There's no two ways around it, this is a bad movie. The plot is dumb, the acting is amateur, and the monsters suits are absurd. But it is a lot of fun with the riffing. Mike and the guys make fun of how cheap the film is and are pretty merciless. I love when Tom shouts "Dad's being smothered by a huge loaf of pepperoni-studded brown bread!" when a creature attacks. The jokes are pretty strong throughout and there are some memorable bits in this one.
Experiment 819 - Invasion of the Neptune Men:
Mike: I never thought I'd say this, but suddenly Independence Day seems like a deeply nuanced film.
This Japanese film stars Sonny Chiba of Street Fighter fame as the super-hero Space Chief who saves a group of young boys, as well as the Earth, from an alien invasion. The movie has an interesting history that explains why it doesn't really make a lot of sense. Originally the film was shown as two 60-minute films in Japan playing on consecutive weeks sort of like a serial. Realizing there wasn't a foreign market for such a creature, the production studio, Toei, edited the two parts into a single 78-minute feature and sold it overseas. It was purchased for US television by a man named Walter Manley, but he had a problem: to package it for TV markets it needed to be 80-minutes long, and there were three musical numbers that he thought wouldn't fly in the US. So he cut out five minutes of running time and then padded the movie with seven minutes of stock footage and repeated battle scenes. The result is something that's fairly incomprehensible.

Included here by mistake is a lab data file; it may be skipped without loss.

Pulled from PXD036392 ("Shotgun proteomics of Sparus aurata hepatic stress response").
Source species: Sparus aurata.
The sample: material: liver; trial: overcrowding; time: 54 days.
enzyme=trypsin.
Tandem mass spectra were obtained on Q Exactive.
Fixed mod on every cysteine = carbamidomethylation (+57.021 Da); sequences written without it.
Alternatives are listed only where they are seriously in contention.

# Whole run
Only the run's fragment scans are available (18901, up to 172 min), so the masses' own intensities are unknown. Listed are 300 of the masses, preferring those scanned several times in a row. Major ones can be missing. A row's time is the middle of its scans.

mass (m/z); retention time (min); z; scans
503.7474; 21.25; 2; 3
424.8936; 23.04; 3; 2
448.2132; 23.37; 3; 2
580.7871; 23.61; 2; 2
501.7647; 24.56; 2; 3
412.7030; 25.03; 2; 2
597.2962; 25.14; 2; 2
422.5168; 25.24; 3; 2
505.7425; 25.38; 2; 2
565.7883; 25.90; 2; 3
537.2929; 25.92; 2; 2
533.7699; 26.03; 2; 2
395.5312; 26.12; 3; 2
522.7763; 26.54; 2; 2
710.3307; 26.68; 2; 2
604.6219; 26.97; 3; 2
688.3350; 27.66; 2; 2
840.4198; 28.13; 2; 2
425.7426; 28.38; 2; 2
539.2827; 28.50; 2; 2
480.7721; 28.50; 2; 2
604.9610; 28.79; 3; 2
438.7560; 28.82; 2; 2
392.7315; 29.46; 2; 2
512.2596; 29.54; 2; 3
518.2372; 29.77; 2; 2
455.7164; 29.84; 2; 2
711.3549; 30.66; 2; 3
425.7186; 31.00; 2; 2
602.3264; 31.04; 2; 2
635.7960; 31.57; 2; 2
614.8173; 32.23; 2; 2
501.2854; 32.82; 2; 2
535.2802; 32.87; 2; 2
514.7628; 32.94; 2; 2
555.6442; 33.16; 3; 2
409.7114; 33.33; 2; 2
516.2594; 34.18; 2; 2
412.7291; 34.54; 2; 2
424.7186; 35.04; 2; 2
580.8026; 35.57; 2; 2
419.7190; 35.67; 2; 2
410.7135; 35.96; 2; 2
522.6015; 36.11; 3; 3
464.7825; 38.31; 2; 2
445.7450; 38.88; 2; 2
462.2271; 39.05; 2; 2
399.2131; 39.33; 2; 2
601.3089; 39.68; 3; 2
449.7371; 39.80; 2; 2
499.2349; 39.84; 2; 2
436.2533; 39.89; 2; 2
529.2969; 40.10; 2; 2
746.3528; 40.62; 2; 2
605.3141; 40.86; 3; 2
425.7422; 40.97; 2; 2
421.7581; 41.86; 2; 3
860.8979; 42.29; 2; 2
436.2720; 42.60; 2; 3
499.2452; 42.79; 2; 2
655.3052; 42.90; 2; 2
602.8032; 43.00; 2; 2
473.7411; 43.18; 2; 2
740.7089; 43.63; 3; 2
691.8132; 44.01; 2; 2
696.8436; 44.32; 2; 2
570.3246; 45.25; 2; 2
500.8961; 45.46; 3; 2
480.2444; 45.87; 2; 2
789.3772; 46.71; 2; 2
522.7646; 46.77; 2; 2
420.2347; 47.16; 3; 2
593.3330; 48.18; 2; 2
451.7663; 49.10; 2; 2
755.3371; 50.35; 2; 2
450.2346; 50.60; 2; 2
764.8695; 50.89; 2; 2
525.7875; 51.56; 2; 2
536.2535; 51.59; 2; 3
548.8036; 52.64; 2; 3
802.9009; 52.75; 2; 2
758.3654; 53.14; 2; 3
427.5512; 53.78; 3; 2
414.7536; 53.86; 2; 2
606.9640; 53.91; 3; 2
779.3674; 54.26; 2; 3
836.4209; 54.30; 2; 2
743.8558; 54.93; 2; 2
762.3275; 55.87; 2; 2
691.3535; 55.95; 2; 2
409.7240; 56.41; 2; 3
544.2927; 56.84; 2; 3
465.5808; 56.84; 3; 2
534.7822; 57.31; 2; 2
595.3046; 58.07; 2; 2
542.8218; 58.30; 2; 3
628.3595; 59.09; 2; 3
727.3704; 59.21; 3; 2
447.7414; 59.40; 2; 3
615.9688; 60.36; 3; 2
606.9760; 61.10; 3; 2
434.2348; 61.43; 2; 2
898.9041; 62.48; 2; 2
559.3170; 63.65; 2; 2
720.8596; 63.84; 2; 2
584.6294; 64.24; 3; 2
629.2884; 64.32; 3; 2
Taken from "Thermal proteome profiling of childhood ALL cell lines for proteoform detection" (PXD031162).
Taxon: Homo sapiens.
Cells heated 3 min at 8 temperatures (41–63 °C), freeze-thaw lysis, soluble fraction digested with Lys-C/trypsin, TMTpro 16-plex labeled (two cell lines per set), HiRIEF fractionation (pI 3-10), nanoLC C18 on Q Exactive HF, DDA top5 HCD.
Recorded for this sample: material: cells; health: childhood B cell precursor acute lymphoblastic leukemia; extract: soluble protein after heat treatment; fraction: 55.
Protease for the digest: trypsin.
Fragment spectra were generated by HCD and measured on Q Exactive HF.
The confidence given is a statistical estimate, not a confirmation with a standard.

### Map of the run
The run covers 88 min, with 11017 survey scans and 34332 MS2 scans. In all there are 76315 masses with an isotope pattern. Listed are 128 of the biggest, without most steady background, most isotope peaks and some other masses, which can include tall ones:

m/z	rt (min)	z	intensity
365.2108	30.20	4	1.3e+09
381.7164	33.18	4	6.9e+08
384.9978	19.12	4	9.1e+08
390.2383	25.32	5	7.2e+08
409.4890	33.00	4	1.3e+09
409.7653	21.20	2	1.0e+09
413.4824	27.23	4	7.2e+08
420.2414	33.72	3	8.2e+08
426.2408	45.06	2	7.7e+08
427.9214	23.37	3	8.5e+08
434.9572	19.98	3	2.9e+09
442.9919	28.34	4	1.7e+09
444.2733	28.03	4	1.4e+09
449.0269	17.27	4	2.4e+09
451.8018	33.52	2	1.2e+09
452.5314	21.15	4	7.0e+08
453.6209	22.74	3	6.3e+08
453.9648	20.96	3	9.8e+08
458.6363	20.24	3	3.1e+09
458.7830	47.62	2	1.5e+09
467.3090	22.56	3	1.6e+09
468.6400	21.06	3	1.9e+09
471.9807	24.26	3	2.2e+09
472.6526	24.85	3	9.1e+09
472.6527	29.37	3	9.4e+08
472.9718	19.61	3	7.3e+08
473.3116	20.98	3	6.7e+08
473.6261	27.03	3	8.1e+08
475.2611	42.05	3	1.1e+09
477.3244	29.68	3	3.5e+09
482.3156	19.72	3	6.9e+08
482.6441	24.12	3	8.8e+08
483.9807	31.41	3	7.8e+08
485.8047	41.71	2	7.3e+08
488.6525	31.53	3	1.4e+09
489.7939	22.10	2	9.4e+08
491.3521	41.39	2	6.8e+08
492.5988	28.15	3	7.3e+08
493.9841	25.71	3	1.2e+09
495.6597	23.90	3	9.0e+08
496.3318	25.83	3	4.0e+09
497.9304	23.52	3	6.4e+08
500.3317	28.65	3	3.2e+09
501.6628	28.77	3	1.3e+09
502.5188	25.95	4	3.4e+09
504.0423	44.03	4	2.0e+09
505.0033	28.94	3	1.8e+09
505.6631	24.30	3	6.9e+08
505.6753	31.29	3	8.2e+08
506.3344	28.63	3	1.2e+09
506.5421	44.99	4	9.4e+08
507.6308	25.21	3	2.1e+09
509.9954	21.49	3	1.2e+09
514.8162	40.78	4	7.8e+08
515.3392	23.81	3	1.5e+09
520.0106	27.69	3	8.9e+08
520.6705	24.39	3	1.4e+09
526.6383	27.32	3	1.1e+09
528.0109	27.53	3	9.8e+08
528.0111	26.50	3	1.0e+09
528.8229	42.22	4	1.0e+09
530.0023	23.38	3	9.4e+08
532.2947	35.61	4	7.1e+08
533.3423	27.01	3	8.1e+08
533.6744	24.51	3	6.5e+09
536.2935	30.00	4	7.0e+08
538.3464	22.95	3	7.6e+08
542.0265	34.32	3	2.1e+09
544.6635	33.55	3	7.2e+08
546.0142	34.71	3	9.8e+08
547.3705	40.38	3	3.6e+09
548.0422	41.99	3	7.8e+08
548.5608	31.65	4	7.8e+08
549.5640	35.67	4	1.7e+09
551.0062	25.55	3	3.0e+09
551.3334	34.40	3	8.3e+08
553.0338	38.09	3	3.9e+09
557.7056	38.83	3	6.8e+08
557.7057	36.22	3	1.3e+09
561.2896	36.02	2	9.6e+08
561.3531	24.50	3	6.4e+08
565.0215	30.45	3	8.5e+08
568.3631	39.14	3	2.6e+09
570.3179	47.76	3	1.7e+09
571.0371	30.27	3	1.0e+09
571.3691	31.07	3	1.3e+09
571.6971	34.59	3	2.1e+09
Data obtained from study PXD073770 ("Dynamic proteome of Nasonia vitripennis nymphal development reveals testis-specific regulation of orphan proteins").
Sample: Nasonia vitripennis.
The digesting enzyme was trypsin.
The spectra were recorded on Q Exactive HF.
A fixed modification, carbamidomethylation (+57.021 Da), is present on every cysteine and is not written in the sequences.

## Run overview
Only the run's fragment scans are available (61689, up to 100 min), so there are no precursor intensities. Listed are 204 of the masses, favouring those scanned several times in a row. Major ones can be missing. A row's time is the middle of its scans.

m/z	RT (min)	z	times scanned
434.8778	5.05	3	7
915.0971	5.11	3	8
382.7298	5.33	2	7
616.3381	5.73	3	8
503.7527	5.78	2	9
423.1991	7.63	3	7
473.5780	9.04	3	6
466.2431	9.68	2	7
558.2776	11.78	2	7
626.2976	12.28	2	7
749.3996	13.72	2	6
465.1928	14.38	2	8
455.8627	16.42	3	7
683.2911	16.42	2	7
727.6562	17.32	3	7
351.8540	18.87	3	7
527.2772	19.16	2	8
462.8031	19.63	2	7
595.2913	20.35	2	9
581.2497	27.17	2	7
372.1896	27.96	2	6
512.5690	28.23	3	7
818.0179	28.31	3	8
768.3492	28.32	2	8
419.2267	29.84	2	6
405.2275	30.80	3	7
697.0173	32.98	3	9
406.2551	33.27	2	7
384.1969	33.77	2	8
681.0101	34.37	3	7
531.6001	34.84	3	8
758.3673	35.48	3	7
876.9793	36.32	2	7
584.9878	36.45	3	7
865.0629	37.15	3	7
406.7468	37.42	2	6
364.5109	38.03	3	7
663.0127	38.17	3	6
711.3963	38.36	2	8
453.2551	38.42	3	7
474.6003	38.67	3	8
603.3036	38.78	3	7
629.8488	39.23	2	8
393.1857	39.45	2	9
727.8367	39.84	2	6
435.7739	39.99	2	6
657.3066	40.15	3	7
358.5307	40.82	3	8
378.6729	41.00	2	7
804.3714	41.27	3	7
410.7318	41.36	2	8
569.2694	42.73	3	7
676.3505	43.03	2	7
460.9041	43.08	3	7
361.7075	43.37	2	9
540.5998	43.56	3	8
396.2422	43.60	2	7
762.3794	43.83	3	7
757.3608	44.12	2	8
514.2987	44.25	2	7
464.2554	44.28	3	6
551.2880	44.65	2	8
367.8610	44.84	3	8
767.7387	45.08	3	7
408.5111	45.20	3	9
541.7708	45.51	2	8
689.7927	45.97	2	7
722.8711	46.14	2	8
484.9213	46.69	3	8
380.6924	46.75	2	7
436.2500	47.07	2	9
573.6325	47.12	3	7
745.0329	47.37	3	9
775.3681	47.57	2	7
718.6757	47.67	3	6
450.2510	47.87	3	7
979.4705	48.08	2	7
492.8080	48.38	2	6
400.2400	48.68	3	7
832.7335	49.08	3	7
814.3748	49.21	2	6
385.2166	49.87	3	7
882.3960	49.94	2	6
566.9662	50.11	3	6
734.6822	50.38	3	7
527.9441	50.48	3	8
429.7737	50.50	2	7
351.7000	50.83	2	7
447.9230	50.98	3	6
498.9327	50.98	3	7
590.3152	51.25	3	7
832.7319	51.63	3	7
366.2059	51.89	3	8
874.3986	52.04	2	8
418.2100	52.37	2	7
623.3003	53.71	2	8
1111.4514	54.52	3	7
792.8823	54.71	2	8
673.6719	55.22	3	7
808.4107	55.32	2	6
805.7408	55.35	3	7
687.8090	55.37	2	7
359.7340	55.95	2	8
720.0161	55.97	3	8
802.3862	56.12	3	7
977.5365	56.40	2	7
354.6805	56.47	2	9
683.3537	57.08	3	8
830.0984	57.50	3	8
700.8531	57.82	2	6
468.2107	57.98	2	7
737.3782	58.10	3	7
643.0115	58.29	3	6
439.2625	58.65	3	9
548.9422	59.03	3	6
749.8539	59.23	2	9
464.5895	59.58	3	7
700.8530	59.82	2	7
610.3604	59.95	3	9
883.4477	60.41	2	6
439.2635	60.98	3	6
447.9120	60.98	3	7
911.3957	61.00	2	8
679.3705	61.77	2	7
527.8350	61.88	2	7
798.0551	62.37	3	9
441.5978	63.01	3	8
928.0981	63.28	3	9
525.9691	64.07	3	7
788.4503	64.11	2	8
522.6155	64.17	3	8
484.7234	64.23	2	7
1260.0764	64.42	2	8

Mike and the bots do a pretty good job with this one. They make fun of the fact that the group of children who are the main characters have access to high level meetings and that the hero, Space Chief, doesn't really show up in the film very often. Their comments on the hilarious looking aliens aren't to be missed either. The riffs are fine but not as strong as the best episodes, making this another solid but unexceptional installment.
The audio on the host segments is very clean, and the riffs coming through loud and clear. The audio during the movies are pretty good, though the films soundtracks leave a little to be desired. There's some light distortion in a couple of cases but nothing major. They actually do a very good job mixing the audio from the movie in with the actor's comments however, adjusting the levels so that both the riffs and the movie can be heard. Of course there are a couple of times when one or the other isn't easy to discern, but that is fairly rare. There are no subtitles.
After watching this show for years on the copies that I taped off of Comedy Central when it was first broadcast, I was very pleased at how clear it was. My S-VHS tapes were acceptable, but this is much better. Some of the prints that were used for the show are showing their age, but there's not anything that can really be done about that.
Three out of the four episodes in this set are packed with some cool extras, with one show (The Human Duplicators) being a bit skimpy with only the MST Hour wraps. The other three have great bonus though. First off there are newly filmed introductions to the shows by Mary Jo Pehl. She reminisces about the writing and filming of the episode in question and provides some fun facts.
Once again Shout! Factory has included featurettes created by Ballyhoo Motion Pictures, where they interview film scholars and experts about the movie that was riffed in a particular episode where the background and history of the movie is discussed. These are all quite fascinating and filled with some interesting information. These are all highly recommended viewing.
While I wouldn't recommend starting with this collection if you've never seen MST before, this set of four episodes of the classic series is good fun. All of the shows are decent, and while none of them are top-tier, none of them are bad either. Recommended.